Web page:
Rome News-Tribune

World Health Organizati­on advises against using hydroxychl­oroquine as COVID-19 treatment

- By Jessica Schladebec­k

A World Health Organizati­on panel has officially advised against the use of hydroxychl­oroquine, an anti-inflammato­ry drug previously touted by the Trump administra­tion, for patients infected with COVID-19.

The internatio­nal health agency revealed that a group of experts recently concluded with “high certainty” that the drug, typically used to treat malaria, ”had no meaningful effect” on deaths or admissions to hospitals, and “moderate certainty” that it actually increases the risk of adverse effects.

The WHO’S findings were published Monday in the medical journal BMJ and were based on clinical trials of more than 6,000 people.

“The panel considers that this drug is no longer a research priority and that resources should be used to evaluate other more promising drugs to prevent COVID-19,” the WHO said in a statement.

It added that more than 80 trials slated to enroll at least 100,000 participan­ts for additional research are unlikely to uncover any benefits and should be canceled.

Hydroxychl­oroquine was launched into the spotlight last year, amid the surging coronaviru­s pandemic in the United States. At the time, there was little known about the fast-spreading disease, and the drug initially seemed to quell some symptoms.

It was also heavily touted by then-president Donald Trump.

The Food and Drug Administra­tion last march authorized the drug for emergency use authorizat­ion, but it was withdrawn by the agency several months later — after it similarly determined it was

“unlikely to be effective in treating COVID-19 for the authorized uses.”

Medical experts have also previously warned against its use due to side effects, including heart rhythm problems.

WASHINGTON — The United States and the European Union are preparing to sanction Russia for the poisoning of Alexei Navalny, an opposition leader who was recently jailed, according to senior officials from President Biden’s administra­tion.

Navalny was poisoned with a nerve agent Aug. 20, then spent months recovering in Germany. When he returned to Russia on Jan. 17, he was detained and sentenced to prison on what U.S. officials described as spurious charges.

“We’re sending a clear signal to Russia,” said one of the officials, who requested anonymity to discuss the announceme­nt of sanctions, expected to come Tuesday. “There are consequenc­es for the use of chemical weapons.”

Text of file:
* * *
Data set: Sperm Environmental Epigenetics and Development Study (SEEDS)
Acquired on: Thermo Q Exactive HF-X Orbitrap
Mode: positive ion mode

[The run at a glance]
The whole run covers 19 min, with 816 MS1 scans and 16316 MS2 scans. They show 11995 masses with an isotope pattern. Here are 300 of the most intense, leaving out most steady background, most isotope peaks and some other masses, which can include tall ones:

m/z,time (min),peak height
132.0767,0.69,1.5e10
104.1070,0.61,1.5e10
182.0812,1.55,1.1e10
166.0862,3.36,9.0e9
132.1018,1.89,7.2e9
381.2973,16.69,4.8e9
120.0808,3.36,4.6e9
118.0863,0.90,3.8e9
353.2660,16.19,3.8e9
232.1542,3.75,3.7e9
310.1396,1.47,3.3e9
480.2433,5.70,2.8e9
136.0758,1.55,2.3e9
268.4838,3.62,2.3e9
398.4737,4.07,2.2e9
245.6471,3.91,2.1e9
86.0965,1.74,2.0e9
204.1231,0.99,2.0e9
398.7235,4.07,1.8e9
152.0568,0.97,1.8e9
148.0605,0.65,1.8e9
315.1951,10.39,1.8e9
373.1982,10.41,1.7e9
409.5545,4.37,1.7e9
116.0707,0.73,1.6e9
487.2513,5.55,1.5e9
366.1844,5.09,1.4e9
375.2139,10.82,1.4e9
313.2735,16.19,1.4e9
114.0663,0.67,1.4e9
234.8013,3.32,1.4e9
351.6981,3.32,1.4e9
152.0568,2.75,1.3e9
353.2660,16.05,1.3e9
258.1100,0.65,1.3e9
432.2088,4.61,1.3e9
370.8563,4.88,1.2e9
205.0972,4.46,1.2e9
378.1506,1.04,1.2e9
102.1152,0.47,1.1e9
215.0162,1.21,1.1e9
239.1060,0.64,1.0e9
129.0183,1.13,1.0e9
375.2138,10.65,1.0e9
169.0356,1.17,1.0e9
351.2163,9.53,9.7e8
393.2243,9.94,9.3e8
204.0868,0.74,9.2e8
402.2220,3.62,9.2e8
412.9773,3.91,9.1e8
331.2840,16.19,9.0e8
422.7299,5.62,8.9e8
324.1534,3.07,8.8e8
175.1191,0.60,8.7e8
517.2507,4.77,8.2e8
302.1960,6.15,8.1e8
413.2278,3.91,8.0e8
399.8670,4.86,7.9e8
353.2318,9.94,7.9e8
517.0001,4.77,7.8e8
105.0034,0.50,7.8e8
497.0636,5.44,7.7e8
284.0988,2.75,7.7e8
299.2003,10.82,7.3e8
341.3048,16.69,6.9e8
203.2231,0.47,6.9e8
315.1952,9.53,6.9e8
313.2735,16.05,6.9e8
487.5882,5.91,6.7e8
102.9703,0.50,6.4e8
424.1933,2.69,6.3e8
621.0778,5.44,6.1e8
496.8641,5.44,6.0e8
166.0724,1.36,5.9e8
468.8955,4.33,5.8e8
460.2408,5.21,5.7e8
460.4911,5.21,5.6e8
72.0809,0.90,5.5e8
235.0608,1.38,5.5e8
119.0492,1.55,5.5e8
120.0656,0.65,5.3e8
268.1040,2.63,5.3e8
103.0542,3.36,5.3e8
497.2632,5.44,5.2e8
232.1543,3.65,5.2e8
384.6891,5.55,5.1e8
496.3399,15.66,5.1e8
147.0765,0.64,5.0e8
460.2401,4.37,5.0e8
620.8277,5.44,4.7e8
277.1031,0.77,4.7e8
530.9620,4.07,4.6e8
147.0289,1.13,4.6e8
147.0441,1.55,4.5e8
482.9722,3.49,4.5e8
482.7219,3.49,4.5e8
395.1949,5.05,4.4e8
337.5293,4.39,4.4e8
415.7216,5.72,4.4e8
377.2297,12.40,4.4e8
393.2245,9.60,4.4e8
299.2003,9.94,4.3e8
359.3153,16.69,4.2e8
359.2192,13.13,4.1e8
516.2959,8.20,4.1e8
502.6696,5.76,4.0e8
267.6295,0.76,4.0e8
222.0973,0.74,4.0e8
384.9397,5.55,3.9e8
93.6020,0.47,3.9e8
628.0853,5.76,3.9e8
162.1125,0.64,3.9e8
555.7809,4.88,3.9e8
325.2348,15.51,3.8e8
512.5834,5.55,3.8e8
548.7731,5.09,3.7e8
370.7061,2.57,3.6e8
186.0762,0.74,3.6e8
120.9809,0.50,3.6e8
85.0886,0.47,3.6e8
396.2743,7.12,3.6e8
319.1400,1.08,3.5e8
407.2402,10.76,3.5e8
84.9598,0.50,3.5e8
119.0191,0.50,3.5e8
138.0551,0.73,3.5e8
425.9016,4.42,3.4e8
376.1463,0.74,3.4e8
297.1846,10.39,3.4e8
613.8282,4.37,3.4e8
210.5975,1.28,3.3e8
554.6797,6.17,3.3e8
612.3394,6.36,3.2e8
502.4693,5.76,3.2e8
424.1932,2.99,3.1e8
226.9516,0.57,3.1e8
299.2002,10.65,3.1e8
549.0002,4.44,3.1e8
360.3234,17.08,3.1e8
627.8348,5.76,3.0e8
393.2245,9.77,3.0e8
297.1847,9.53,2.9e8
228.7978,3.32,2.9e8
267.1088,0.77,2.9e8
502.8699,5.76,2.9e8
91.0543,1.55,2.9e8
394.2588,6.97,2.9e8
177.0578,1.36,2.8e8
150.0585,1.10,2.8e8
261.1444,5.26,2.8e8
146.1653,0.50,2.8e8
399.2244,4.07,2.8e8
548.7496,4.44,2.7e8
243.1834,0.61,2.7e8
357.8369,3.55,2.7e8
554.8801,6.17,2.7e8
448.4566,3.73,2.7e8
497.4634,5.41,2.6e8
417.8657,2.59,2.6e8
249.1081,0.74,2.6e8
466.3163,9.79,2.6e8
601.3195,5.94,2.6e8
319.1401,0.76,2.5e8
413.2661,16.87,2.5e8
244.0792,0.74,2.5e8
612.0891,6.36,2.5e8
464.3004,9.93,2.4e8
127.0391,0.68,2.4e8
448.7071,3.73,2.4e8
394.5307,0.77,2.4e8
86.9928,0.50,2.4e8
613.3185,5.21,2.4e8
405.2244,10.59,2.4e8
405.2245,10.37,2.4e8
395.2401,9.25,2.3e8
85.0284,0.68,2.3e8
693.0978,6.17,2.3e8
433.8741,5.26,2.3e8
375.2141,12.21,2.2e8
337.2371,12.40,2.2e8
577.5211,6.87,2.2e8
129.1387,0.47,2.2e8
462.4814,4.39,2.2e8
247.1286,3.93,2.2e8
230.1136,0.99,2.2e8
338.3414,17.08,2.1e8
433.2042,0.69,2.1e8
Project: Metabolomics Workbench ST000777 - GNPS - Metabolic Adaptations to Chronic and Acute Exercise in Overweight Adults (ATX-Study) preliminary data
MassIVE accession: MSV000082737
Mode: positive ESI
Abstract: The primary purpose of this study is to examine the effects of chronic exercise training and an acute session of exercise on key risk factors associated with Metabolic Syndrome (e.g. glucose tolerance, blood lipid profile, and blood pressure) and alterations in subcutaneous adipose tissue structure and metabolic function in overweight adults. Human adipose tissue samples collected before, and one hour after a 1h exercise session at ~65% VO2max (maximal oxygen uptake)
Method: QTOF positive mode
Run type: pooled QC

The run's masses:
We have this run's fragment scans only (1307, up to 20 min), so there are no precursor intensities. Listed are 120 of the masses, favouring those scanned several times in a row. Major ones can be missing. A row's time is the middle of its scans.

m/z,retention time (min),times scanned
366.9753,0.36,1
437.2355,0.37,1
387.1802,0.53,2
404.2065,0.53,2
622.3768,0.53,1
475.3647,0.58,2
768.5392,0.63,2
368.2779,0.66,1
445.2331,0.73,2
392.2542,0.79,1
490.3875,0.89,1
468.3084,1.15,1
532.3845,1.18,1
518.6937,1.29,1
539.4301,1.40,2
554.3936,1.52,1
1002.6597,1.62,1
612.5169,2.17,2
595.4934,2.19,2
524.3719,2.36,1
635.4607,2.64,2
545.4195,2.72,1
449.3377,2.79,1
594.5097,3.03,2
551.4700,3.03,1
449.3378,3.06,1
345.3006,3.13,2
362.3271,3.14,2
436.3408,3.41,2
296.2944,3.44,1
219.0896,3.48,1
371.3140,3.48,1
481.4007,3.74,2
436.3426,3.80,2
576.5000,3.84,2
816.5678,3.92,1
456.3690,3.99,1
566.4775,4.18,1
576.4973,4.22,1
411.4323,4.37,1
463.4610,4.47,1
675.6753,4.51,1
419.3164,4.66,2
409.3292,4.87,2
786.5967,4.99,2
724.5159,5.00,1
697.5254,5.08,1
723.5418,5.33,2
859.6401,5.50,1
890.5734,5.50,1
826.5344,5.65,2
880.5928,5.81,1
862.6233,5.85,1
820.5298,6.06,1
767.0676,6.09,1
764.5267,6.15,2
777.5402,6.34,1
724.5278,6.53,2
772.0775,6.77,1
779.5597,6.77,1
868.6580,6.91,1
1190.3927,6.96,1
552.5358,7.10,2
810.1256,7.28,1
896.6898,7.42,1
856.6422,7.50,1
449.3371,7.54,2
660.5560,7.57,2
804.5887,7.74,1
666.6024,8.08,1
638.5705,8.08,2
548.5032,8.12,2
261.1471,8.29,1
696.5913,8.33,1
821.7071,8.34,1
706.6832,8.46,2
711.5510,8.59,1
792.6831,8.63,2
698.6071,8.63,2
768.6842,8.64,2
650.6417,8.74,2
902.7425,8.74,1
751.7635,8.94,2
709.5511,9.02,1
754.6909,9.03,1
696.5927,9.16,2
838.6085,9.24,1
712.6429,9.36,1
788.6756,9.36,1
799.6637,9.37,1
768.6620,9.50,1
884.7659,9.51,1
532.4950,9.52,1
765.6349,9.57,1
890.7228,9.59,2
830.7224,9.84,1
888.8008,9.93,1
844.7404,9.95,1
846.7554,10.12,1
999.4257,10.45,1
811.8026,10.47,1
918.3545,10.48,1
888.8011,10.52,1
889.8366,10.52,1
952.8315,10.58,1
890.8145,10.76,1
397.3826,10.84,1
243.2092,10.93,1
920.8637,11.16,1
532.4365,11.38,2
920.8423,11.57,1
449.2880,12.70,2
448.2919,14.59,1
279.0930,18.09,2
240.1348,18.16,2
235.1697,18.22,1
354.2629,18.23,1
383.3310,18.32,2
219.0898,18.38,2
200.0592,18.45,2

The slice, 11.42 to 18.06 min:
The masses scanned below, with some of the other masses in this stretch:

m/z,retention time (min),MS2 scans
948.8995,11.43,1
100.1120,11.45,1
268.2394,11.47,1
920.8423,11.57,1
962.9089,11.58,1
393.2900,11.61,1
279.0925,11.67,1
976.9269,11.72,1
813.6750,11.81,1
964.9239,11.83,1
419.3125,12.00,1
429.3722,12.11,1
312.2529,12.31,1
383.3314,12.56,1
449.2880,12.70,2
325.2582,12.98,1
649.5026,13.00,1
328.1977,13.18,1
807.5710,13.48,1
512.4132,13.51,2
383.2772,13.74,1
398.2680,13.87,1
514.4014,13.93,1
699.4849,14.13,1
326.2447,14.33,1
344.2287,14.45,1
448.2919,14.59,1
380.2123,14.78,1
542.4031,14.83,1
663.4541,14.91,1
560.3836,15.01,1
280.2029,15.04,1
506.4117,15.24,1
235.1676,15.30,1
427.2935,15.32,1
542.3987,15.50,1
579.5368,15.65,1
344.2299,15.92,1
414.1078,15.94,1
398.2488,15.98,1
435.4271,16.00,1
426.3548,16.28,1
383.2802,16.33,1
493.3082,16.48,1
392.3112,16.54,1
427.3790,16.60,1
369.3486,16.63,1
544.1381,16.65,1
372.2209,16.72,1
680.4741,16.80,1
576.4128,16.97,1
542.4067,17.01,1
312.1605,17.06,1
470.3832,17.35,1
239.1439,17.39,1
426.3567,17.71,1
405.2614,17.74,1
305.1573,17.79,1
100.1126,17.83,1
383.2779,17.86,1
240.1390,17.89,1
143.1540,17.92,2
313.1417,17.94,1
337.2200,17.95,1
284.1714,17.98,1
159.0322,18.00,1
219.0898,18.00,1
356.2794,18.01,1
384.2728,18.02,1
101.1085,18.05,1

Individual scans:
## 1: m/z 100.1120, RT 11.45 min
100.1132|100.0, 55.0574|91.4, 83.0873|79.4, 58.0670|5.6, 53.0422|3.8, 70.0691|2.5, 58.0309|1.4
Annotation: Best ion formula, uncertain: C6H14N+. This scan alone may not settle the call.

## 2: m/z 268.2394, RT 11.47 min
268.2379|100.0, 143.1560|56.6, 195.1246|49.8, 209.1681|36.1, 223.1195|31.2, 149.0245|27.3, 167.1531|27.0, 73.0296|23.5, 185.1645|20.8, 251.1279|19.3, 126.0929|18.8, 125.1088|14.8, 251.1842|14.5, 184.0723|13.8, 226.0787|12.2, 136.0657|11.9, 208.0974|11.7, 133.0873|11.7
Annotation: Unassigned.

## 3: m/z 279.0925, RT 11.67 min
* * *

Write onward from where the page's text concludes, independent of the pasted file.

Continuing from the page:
Former President Trump had previously declined to join European countries in punishing Russia for its targeting of Navalny. An official said Biden’s approach would be “very different than what you saw in the previous administra­tion.”

The sanctions for Navalny’s poisoning are the first of several actions that the Biden administra­tion is considerin­g. Officials are also debating how to respond to the Solar Winds cyberattac­k, election interferen­ce and Russian bounties for the death of American

soldiers in Afghanista­n.

“We expect this to be a challengin­g relationsh­ip,”

the official said. “We’re prepared for it to be a challengin­g relationsh­ip.”

 ?? Dreamstime/tns ?? A World Health Organizati­on panel advised that hydroxychl­oroquine, a drug promoted by Donald Trump, should not be given to patients infected with COVID-19.
Dreamstime/tns A World Health Organizati­on panel advised that hydroxychl­oroquine, a drug promoted by Donald Trump, should not be given to patients infected with COVID-19.
 ?? Omer Messinger/getty Images Europe/tns ?? Protesters hold a banner reading “FREE NAVALNY” as some 2,500 supporters of Russian opposition politician Alexei Navalny march in protest to demand his release from prison in Moscow on Jan. 23 in Berlin, Germany.
Omer Messinger/getty Images Europe/tns Protesters hold a banner reading “FREE NAVALNY” as some 2,500 supporters of Russian opposition politician Alexei Navalny march in protest to demand his release from prison in Moscow on Jan. 23 in Berlin, Germany.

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